Monthly Archives: November 2013

Happy Thanksgiving!!!

What do cooking and the road have in common?  I miss them both.  Yesterday, I had a meeting about an hour away from home and though the drive there was busy with phone calls, the drive back was rather quiet.  That’s when I realized how much I miss the road.  And I don’t mean traveling which I have done plenty of, but driving on the road.  I really enjoy driving, because I find it peaceful and it’s a great time to do lots of thinking.  I feel the same way about cooking – it’s very relaxing for me.  Unfortunately of late, I have not had much chance to do either very much.  My new job allows me to work from home (I am not complaining about the convenience & flexibility of this) and life in general leaves little time for any serious cooking any more. 

While driving yesterday, I suddenly had the notion to go home and make cookies for the Thanksgiving holiday.  Not just cookies from a recipe, but I wanted to experiment and change a few old tried and true recipes to make them more festive for the occasion.  And so I used my time to listen to the radio and devise a plan.  I stopped at the store on the way and picked up a few things.  After finishing up my meetings around 7pm, taking care of dinner & helping my son with his homework, I started baking. 




First I made some Madeleines.  I love these French cakelike cookies and make them every year for the Christmas holidays.  But to keep in the spirit of the season at hand, I made Pumpkin Madeleines laced with bourbon.  I took the basic recipe that I’ve had for over 20 years (not even sure where I got it anymore), and added some Woodford’s Reserve instead of vanilla and folded in 2/3 Cup pumpkin puree in at the end.  I also added ground cinnamon, allspice, cloves, and nutmeg into the dry ingredients.  Crossing my fingers as I removed them from the oven onto the cooling rack, I tasted one.  It was a success.  So much so, that my son wanted to eat the entire tray.



After finishing up dinner and cleaning the kitchen, I set off making some oatmeal cookies, once again with a pumpkin twist to them.  What I ended up with is spicy pumpkin oatmeal cookies with a maple glaze.  Again I used my usual oatmeal raisin cookie recipe, eliminated the raisins and added in some pumpkin and spices.  The glaze recipe I found online.


The funniest part of my need to make cookies around the holidays is that my son and I don’t really eat cookies.  He’ll eat a few when they are fresh and warm but then they are forgotten.  So why do I bake?  To deliver to my friends and neighbors of course!!


My Thankful list for 2013

  • I am thankful for being healthy and pain free!
  • I am thankful for a wonderful life!
  • I am thankful for my awesome son who makes each day worth living!
  • I am thankful for my mother who is always there for us no matter what!
  • I am thankful I had a wonderful father who I miss daily but especially during the holidays!
  • I am thankful for my family everywhere in the world!
  • I am thankful for my friends near & far who are there for me when I need them!

And last but not least……

  • I am thankful for the opportunity to eat great food, drink wonderful wines and the ability to travel!

Happy Thanksgiving!!!

Oodles of Noodles & a Donut Burger too!!!

It seems that lately every other post I write involves Portland OR.  I suppose with the amount of time I have spent in the city this year, it’s only logical.  I was recently back there for two long, grueling weeks for work which barely allowed time to see daylight, but my son joined me for the second week and on the flight out we decided it would be fun to theme our meals.  The theme we chose was noodles.  It only made sense because there are so many options in Portland.  We made some delicious discoveries and some were just mediocre considering the hype around them.  It was a rainy week so we opted to stay within walking distance of the hotel except the one night a friend with a car joined us.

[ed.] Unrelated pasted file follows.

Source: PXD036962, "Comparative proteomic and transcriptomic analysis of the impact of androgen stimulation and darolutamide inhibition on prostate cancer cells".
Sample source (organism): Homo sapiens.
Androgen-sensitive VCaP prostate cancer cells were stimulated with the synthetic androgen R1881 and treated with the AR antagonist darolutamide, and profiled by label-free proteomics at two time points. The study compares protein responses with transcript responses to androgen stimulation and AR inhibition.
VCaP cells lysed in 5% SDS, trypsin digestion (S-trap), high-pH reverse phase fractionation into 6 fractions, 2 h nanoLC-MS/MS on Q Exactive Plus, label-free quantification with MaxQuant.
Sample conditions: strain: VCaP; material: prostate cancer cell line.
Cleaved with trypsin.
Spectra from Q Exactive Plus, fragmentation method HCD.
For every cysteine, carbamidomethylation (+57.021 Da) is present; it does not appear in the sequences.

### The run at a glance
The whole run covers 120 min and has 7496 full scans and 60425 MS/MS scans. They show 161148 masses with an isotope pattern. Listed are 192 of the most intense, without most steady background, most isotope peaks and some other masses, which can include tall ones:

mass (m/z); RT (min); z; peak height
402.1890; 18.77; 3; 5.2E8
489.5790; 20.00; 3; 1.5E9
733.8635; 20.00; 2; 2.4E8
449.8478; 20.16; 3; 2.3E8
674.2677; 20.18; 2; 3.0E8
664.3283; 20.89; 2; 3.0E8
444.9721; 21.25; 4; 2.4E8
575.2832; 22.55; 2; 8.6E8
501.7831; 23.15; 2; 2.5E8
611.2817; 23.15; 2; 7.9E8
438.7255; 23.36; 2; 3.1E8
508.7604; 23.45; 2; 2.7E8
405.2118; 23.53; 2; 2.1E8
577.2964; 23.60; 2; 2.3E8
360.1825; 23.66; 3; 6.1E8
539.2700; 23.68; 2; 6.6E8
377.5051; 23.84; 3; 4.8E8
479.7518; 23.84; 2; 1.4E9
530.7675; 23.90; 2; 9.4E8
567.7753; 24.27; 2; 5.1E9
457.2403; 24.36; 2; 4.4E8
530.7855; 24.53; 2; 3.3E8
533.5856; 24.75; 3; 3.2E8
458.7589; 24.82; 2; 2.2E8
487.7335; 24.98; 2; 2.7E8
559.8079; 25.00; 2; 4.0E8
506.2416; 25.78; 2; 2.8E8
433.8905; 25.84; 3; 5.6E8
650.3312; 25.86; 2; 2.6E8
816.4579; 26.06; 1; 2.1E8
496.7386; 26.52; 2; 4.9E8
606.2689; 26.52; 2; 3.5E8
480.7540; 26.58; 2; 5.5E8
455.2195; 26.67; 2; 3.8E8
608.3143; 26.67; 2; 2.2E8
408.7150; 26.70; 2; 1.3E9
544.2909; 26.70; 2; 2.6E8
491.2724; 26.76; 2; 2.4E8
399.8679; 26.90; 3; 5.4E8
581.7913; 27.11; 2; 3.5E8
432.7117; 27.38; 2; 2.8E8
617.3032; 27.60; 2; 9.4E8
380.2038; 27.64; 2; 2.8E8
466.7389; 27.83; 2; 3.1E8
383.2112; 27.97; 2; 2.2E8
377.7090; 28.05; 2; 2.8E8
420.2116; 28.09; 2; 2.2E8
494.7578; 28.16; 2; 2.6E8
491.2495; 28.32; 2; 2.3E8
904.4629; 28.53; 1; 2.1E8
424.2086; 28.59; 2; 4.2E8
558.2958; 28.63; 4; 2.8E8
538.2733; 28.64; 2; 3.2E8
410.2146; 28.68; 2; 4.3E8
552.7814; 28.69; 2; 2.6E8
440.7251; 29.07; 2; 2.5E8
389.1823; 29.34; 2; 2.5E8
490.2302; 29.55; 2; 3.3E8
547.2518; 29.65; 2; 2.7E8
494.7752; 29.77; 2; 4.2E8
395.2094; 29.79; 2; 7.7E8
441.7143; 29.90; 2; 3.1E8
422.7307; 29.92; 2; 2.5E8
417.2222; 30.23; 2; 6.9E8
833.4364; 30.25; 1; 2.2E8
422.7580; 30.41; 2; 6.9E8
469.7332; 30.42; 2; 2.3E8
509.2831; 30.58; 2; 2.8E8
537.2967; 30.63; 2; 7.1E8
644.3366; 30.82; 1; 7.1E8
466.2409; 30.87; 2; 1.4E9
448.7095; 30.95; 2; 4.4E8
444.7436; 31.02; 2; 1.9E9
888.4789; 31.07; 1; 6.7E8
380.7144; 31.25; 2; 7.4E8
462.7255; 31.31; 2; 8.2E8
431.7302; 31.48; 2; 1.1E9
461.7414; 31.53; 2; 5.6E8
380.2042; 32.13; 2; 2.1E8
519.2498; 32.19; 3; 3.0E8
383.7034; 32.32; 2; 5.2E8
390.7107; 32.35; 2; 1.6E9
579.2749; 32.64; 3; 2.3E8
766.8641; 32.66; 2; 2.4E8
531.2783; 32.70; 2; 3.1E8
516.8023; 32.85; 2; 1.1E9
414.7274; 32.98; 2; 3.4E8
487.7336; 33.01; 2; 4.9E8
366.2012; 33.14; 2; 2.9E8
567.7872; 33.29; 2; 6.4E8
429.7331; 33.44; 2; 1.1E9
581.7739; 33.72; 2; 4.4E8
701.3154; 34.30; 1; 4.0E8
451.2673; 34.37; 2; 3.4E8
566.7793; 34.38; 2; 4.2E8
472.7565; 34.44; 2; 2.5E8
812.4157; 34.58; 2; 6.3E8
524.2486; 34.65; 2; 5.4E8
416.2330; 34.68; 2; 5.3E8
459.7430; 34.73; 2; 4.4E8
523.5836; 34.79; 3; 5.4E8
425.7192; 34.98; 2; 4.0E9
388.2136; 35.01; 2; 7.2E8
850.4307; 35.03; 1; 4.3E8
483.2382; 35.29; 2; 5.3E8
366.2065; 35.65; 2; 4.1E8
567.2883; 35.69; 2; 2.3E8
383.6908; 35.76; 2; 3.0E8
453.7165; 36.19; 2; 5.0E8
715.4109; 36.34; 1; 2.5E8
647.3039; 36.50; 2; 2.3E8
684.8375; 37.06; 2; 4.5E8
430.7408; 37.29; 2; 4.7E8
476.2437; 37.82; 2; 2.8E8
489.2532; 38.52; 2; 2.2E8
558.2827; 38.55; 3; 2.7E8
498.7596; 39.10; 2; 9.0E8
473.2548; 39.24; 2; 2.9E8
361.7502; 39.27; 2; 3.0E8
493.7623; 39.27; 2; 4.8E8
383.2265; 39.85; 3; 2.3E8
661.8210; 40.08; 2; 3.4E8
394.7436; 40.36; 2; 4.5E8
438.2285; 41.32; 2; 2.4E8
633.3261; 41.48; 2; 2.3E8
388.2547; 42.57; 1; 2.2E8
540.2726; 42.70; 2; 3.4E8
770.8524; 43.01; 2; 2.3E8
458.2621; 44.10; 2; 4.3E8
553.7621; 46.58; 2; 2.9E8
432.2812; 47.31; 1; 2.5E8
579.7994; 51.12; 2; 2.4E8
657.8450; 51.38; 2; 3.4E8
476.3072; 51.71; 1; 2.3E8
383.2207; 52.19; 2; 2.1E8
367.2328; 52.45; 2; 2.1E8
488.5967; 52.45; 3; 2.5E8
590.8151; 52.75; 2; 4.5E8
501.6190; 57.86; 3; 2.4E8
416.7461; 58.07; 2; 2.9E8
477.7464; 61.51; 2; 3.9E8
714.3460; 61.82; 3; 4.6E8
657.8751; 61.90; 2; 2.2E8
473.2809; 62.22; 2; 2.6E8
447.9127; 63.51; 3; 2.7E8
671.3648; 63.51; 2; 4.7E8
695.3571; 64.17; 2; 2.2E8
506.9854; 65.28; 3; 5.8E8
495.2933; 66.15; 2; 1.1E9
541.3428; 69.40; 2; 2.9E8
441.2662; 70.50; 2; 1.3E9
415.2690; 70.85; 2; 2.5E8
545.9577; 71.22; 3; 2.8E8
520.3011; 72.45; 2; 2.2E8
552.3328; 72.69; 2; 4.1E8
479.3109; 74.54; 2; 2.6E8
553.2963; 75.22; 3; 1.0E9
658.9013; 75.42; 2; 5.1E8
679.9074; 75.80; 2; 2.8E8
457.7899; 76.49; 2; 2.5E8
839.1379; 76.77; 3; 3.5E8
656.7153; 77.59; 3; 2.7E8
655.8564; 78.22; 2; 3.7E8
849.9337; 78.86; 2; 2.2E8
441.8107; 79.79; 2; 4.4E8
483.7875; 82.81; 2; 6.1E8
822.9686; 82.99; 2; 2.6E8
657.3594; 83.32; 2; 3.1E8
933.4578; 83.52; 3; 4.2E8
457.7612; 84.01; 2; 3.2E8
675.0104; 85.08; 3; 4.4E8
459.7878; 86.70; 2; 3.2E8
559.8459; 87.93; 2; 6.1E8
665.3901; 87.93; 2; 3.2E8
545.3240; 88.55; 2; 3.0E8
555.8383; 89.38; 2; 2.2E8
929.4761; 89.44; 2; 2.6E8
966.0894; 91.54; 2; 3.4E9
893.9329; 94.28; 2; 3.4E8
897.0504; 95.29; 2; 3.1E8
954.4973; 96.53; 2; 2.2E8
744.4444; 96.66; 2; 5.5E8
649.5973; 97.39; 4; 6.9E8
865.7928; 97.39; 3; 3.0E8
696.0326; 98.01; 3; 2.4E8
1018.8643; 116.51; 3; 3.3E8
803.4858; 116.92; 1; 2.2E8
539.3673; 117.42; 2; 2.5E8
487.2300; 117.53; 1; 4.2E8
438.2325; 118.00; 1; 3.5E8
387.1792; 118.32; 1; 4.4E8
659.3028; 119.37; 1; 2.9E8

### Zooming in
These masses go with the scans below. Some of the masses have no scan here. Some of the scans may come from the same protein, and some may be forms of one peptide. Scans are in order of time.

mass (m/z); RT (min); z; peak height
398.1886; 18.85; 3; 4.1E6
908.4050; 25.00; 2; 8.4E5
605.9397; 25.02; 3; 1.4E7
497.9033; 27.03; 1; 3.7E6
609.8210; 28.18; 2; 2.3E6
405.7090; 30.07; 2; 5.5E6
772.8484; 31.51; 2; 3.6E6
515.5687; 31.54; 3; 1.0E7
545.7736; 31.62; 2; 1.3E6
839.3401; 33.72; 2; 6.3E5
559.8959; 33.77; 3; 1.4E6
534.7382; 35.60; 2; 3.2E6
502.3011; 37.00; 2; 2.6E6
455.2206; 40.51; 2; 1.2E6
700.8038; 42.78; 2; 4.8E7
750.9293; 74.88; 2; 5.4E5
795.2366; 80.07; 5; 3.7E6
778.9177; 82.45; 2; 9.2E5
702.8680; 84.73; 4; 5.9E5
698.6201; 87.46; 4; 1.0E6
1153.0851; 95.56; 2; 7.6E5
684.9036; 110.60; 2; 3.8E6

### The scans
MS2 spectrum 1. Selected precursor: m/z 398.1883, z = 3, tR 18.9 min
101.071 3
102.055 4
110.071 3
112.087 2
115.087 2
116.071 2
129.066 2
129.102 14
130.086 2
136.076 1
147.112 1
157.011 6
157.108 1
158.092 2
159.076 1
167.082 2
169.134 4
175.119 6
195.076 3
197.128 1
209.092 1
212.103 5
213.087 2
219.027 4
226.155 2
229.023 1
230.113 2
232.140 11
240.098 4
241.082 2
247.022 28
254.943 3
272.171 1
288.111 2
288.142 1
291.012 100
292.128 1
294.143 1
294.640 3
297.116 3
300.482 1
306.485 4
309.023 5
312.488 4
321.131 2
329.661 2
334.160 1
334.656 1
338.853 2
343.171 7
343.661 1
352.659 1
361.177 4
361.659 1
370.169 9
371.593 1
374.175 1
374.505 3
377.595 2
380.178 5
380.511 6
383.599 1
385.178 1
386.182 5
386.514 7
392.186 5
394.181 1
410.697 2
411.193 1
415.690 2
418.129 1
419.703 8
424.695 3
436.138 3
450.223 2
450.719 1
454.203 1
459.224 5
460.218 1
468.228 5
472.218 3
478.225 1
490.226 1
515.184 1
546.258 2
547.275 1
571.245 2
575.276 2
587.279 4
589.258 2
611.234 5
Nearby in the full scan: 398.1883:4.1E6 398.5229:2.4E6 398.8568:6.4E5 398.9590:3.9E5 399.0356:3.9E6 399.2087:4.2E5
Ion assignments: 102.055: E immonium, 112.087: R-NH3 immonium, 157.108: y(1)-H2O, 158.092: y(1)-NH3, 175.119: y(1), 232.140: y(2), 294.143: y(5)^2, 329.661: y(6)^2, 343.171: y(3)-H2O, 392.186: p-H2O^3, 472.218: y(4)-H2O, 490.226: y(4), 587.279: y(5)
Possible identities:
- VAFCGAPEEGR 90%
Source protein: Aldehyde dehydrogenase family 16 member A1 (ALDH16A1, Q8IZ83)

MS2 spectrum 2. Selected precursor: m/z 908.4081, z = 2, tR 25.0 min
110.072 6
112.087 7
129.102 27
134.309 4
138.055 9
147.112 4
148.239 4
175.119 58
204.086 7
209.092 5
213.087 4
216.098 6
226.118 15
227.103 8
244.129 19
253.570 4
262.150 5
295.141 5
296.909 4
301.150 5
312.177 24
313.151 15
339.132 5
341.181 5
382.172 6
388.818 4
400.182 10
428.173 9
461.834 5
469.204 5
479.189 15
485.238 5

Jade Noodles
Our first noodle adventure took us to Luc Luc on 2ndStreet.  Luc Luc is a Vietnamese restaurant and I had eaten there the previous week when I ate a Bahn Mi which I loved.  We walked in intending to order a bowl of Pho but instead ordered their special Jade noodles.  The noodles are made with soba and spinach and then sautéed with chicken, scallions, peppers and bean sprouts.  We ordered them medium spicy which was perfect for our combined taste though I would probably order them hotter next time.  They were delicious despite the fact that we ate them in our hotel room (little man was suffering from jet lag which made for a not so great mood).  They were tangy, spicy and full of flavor.  My only negative comment would be that the chicken was a bit dry but hey, we were looking for noodles.

Ramen with Shoyu & Chia Siu Pork
The next day I walked back to the hotel for lunch and we decided that we would try the House of Ramen just up the block on Columbia Street.  It’s a tiny hole in the wall that I have passed many times on my trips here but never actually ventured in.  Turns out this was our favorite noodle joint of all the ones we tried.  My son had the make your own bowl which he ordered with the Shoyu soup base, normal size noodles, and the Cha Siu Pork.  Also added to each bowl are bok choy, bean sprouts, scallions, corn & ginger.  I ordered the Kyoto bowl which also has the Shoyu soup base, scallions, mushrooms, jalapenos, kikurage and ginger. Once you place your order and find a seat, the Ramen is brought to you in about 5 minutes.  We chose counter seats along the window so we could watch the passersby and examined a variety of hot sauces on a tray while we waited for our food.  Both our bowls of ramen were delicious.  We added sriracha sauce to kick it up a bit and just ate in silence till the bowls were empty.  One thing I was thankful for as I enjoyed my ramen was my local Chinese friends who have over the past few years gotten me fairly comfortable eating with chopsticks.  Even my little guy did pretty well with them.

Pappardelle with Bolognese
Having tried two Asian style noodles thus far, for my business dinner that evening I offered to make reservations so that I could keep with the theme and decided Italian noodles were likely the safest option.  The restaurant I chose is Pazzo on Washington Street.  I have eaten at Pazzo before and also been there for cocktails, but had never eaten the pasta.  It’s an Italian restaurant and they make some of their own pastas.  We ordered the Pappardelle with Bolognese sauce to share since our bowls of Ramen earlier in the day had not yet completely digested.  The pasta was very good and perfectly cooked.  The Bolognese also was rich and flavorful.  We ate it all despite our already full stomachs.